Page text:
Aaannndd... yet another reason for loving the Monell Chemical Senses Center! Apart from all the science I learn, I also get to sample Teh Botol, which my mentor tried in one of her science trips (at Singapore...? I think she said Singapore, but Wikipedia says it's popular in Indonesia.). There are varying types of jasmine, and apparently a specific type is used to make this tea, and it is difficult to emulate the flavour that this type of jasmine has. The chemical company that she was visiting was trying to find a more cost-efficient way of making a Teh botol knockoff.
To her, the tea tasted slightly bizarre. Of course, cultural considerations, along with genetic ones, come into play (receptor sensitivity, haplotypes, etc.). In American culture, tea is... well, "chilled tea" is normally some generic tea, slightly bitter, possibly made from slivered stumps and roots and not actual "leaves". American iced tea is packed with cane sugar, caramel flavouring, crushed ice, and, and sometimes milk.
This differs from hot tea (in which multifarious niches exist, from the British-y Earl Grey with a sugar lump and milk, to the (optional honey) hibiscus, to the bland roadside Lipton).
In contrast, East Asian tea is never sweet (bubble tea is an exception). It's just hot water and tea leaves. The tea leaves stay in the water; there is no bag that gets picked up and throw away while the cream is being added. It's just a sprinkling of aromatic tea leaves (or non-leaf-portions of the plant)...and water. Having drunk hot Chinese tea, including jasmine tea, all my life at restaurants and at home, I found Teh Botol slightly different, because it was a tad sweet (despite it being the "Less Sugar" version). Actually, it's not all that strange to me, because I've had the slightly-sweet Vita Chrysanthemum tea in the carton before, countless times, in HK (I don't really like Chrysanthemum tea though, whether it be hot or cold). The interesting thing about Teh Botol is that the jasmine has a flowery flavour. There is no other word to describe it; it tastes like a flower. It's how I'd imagine flowers taste - airy, sweet, fragrant. It's like a smell for my mouth. It's very appealing in this aspect, for me. I've never gotten the florid taste from hot jasmine tea before.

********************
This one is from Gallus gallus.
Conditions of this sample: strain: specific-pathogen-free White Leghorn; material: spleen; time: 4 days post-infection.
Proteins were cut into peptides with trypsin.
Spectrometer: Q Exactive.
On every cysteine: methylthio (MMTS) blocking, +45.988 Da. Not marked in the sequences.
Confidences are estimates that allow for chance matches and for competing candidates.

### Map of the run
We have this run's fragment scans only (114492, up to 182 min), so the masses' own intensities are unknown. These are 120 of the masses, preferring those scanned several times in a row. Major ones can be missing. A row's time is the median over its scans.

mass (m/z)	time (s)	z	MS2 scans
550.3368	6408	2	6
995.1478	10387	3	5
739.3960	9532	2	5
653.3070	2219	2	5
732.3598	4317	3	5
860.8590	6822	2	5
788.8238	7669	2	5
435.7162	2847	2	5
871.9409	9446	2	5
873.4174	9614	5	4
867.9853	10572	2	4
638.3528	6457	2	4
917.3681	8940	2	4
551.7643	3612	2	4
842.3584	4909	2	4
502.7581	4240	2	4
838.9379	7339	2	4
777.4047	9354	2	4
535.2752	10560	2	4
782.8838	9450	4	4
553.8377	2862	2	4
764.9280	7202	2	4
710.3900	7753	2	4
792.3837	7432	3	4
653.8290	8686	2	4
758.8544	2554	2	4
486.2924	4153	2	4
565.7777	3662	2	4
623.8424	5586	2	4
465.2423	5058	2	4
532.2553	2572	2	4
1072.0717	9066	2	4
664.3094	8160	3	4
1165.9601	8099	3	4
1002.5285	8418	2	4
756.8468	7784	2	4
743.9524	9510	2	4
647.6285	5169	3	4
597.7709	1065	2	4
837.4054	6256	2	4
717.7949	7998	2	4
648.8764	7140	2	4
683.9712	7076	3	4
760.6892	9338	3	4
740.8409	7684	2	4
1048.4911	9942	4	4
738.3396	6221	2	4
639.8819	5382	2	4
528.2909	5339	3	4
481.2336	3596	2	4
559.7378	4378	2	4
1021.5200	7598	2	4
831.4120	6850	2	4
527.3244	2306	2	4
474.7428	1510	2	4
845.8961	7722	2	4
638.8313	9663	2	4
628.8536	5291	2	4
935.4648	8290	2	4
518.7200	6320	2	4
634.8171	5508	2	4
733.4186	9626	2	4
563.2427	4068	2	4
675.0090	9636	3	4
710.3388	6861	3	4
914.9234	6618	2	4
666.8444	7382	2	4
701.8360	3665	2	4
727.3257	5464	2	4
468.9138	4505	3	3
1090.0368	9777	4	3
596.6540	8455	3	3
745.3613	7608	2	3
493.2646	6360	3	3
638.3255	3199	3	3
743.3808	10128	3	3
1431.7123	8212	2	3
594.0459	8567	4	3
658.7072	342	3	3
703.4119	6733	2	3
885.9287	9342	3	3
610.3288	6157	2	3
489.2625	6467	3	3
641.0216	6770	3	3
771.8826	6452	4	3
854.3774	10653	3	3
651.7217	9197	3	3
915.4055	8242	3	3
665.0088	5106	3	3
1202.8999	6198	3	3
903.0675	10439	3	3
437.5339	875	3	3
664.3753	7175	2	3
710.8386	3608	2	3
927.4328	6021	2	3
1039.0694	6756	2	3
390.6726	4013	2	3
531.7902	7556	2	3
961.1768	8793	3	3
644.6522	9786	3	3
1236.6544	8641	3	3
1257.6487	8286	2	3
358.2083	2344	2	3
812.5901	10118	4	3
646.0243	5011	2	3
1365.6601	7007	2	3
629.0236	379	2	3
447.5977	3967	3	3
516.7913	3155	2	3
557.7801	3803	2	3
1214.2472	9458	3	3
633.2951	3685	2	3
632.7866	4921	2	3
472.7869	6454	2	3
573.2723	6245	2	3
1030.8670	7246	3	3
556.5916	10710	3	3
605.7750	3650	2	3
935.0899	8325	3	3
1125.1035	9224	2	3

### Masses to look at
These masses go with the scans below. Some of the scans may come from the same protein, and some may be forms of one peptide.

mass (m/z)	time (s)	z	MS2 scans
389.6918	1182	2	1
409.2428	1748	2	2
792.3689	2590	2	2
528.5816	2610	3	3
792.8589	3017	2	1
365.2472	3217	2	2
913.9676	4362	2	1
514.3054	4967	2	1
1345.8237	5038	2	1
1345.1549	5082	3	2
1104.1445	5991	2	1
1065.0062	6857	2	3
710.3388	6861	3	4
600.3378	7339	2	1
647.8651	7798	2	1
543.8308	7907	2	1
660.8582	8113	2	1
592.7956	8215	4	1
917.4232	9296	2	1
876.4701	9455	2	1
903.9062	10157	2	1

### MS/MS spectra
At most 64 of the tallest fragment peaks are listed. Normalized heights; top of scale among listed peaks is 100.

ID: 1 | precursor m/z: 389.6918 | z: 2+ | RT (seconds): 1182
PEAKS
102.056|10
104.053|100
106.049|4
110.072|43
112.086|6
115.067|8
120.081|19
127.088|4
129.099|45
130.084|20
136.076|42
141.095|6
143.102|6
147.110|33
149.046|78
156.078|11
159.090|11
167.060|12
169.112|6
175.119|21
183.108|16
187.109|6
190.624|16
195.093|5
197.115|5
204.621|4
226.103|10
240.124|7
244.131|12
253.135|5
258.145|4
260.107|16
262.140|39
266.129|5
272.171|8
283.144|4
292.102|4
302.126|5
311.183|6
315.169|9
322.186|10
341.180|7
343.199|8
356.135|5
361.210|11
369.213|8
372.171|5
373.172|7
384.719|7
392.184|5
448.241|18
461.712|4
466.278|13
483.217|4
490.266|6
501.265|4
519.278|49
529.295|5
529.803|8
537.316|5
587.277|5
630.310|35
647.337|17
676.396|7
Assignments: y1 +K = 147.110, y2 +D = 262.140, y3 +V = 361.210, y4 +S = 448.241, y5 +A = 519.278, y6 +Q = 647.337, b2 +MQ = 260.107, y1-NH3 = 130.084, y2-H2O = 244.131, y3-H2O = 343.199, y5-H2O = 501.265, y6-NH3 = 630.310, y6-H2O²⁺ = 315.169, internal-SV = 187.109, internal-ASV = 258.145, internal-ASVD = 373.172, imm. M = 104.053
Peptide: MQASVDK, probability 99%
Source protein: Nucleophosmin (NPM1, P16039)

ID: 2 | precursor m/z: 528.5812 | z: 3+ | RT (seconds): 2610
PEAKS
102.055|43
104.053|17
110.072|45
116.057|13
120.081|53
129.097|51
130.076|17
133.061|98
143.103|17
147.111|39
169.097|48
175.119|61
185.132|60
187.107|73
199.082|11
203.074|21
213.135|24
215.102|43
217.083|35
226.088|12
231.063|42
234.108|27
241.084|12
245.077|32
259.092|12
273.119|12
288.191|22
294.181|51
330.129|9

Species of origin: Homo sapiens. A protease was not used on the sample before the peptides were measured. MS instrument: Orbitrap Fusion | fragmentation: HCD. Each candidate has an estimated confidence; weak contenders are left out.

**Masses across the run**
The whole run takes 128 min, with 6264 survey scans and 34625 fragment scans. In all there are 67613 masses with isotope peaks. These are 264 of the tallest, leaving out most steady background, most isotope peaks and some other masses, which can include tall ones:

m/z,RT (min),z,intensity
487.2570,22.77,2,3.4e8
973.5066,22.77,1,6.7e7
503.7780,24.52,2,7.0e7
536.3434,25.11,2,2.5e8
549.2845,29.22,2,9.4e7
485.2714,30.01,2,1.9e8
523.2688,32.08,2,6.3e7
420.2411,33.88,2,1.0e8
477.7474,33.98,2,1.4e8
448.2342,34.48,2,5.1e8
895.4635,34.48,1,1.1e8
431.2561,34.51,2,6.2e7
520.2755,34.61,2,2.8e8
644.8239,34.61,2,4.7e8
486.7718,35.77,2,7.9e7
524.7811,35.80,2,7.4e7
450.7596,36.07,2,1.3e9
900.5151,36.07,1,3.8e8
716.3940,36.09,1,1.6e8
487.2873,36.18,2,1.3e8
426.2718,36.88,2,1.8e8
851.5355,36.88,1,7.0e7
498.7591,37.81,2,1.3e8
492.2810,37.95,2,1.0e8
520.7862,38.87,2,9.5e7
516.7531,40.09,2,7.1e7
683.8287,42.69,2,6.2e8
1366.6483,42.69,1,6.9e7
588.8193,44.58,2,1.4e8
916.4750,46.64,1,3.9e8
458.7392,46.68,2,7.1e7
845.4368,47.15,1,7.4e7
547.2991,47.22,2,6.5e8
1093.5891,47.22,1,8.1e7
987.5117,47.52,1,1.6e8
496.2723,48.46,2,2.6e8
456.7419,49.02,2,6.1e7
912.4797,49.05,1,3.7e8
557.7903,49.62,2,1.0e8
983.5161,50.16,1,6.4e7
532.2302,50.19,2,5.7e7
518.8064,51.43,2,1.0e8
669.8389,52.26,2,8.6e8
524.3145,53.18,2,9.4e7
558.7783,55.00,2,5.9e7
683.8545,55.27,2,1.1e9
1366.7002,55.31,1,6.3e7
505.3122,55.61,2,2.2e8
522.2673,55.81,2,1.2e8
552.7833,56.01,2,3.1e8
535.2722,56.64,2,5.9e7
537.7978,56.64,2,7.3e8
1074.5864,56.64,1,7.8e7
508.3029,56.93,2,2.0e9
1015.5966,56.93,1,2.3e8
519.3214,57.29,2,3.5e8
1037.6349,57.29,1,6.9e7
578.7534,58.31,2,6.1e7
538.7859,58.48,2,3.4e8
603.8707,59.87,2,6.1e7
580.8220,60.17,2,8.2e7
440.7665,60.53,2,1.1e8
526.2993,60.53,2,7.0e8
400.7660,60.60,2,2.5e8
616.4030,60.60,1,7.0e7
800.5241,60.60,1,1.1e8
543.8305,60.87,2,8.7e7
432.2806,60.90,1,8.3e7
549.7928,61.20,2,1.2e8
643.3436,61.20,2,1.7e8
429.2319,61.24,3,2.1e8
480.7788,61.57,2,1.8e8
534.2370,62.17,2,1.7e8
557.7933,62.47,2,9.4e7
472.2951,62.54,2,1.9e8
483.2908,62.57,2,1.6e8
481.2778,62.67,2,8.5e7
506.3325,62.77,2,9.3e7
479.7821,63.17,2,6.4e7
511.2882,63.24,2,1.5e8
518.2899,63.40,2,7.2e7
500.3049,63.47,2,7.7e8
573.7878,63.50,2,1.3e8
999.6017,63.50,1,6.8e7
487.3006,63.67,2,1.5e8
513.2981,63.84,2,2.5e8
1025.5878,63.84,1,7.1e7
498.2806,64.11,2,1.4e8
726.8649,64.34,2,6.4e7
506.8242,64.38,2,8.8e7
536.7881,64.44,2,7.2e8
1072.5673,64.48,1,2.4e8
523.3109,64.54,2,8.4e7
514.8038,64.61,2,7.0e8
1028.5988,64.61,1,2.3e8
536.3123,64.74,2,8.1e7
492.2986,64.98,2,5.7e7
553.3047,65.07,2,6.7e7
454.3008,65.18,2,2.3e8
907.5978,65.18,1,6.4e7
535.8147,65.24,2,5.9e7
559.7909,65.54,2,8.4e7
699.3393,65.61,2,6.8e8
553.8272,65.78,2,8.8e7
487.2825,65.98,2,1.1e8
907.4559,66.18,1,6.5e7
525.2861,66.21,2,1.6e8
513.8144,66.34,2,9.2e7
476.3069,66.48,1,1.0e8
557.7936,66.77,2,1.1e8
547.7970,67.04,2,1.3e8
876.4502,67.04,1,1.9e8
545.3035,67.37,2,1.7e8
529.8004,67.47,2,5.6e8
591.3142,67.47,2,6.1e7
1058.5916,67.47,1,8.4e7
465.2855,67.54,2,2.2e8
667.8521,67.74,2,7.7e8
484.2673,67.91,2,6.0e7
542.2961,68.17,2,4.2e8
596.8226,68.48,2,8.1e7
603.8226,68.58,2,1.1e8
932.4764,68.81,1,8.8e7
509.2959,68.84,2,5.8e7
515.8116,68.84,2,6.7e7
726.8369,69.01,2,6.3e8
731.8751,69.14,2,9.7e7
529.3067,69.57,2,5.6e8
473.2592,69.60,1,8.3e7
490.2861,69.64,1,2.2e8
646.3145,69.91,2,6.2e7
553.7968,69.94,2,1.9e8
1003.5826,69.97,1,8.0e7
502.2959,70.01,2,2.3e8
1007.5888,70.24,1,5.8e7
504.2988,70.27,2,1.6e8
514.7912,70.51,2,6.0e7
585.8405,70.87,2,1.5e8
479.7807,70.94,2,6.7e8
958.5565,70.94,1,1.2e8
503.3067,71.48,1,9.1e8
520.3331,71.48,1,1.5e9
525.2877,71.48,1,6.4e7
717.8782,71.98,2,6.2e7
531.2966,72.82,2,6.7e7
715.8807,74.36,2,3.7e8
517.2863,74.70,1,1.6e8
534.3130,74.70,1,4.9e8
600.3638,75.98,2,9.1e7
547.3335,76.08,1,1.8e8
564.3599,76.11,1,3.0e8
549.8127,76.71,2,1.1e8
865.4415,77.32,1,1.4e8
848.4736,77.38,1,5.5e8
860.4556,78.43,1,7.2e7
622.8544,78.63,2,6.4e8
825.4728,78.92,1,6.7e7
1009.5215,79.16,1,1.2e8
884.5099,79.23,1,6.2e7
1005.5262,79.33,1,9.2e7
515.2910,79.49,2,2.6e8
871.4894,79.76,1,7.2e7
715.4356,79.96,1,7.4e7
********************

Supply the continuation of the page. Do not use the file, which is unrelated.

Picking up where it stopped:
"Try it on your non-Asian friends", my mentor encouraged. So, I did! (I was planning to anyway, just to see whether different ethnicities/races have different perceptions). I'm wondering whether it's appropriate to talk about patient data without previous written informed consent, so I'll just stick with A and B even though usually I would just use each person's initials. You know who you are.
A is African American, and A has lived in the US all A's life. A really enjoys tea, in general. [This is paraphrased. I should've taken notes]:
A: "This tastes like bubble tea...or, like, tapioca. I like it."
Me: "D'you think it tastes flowery at all?"
A: "Um...I guess?"
Me: "What about the sweetness?"
A: "The sweetness is great...it's not too sweet/too bland. DELICIOUS."
B is Caucasian, although B has lived in Japan before and... there's delicious tea in Japan. I took notes for this one, so here is what I wrote:
"iced tea, sweet, not flowery, weird aftertaste on roof of mouth, tea residue, enjoyable, but would get tired of it after a while".
So, is taste preference cultural? Racial? Dependent on upbringing (i.e. would B's preferences chance if B had lived in Japan for longer? Would my evaluation differ if I grew up on Dunkin Donuts as opposed to Chinese dim sum?)
And then there's my reaction, which I've described above. I suppose if you've been checking out my blog for a while, you know that I'm Chinese but have grown up in Ireland, Australia, Hong Kong, New Jersey, and Pennsylvania, so my taste preferences aren't characteristic of the average American or Chinese.
Yes, small sample size and plenty of confounding factors. This is case report, without a Discussion section (actually, to avoid derisive comments, I shouldn't even be thinking about this as a scientific study. I'll just call it an "experiment" --notice the lack of the word "scientific" in front of the word "experiment". However, I do have an Acknowledgments section):
I would like to thank my mentor for supplying me with Teh Botel!! I would also like to thank the participants in the study for their time (They should be thanking me because I hooked them up with a free drink, and in college, free Calories are highly sought-after).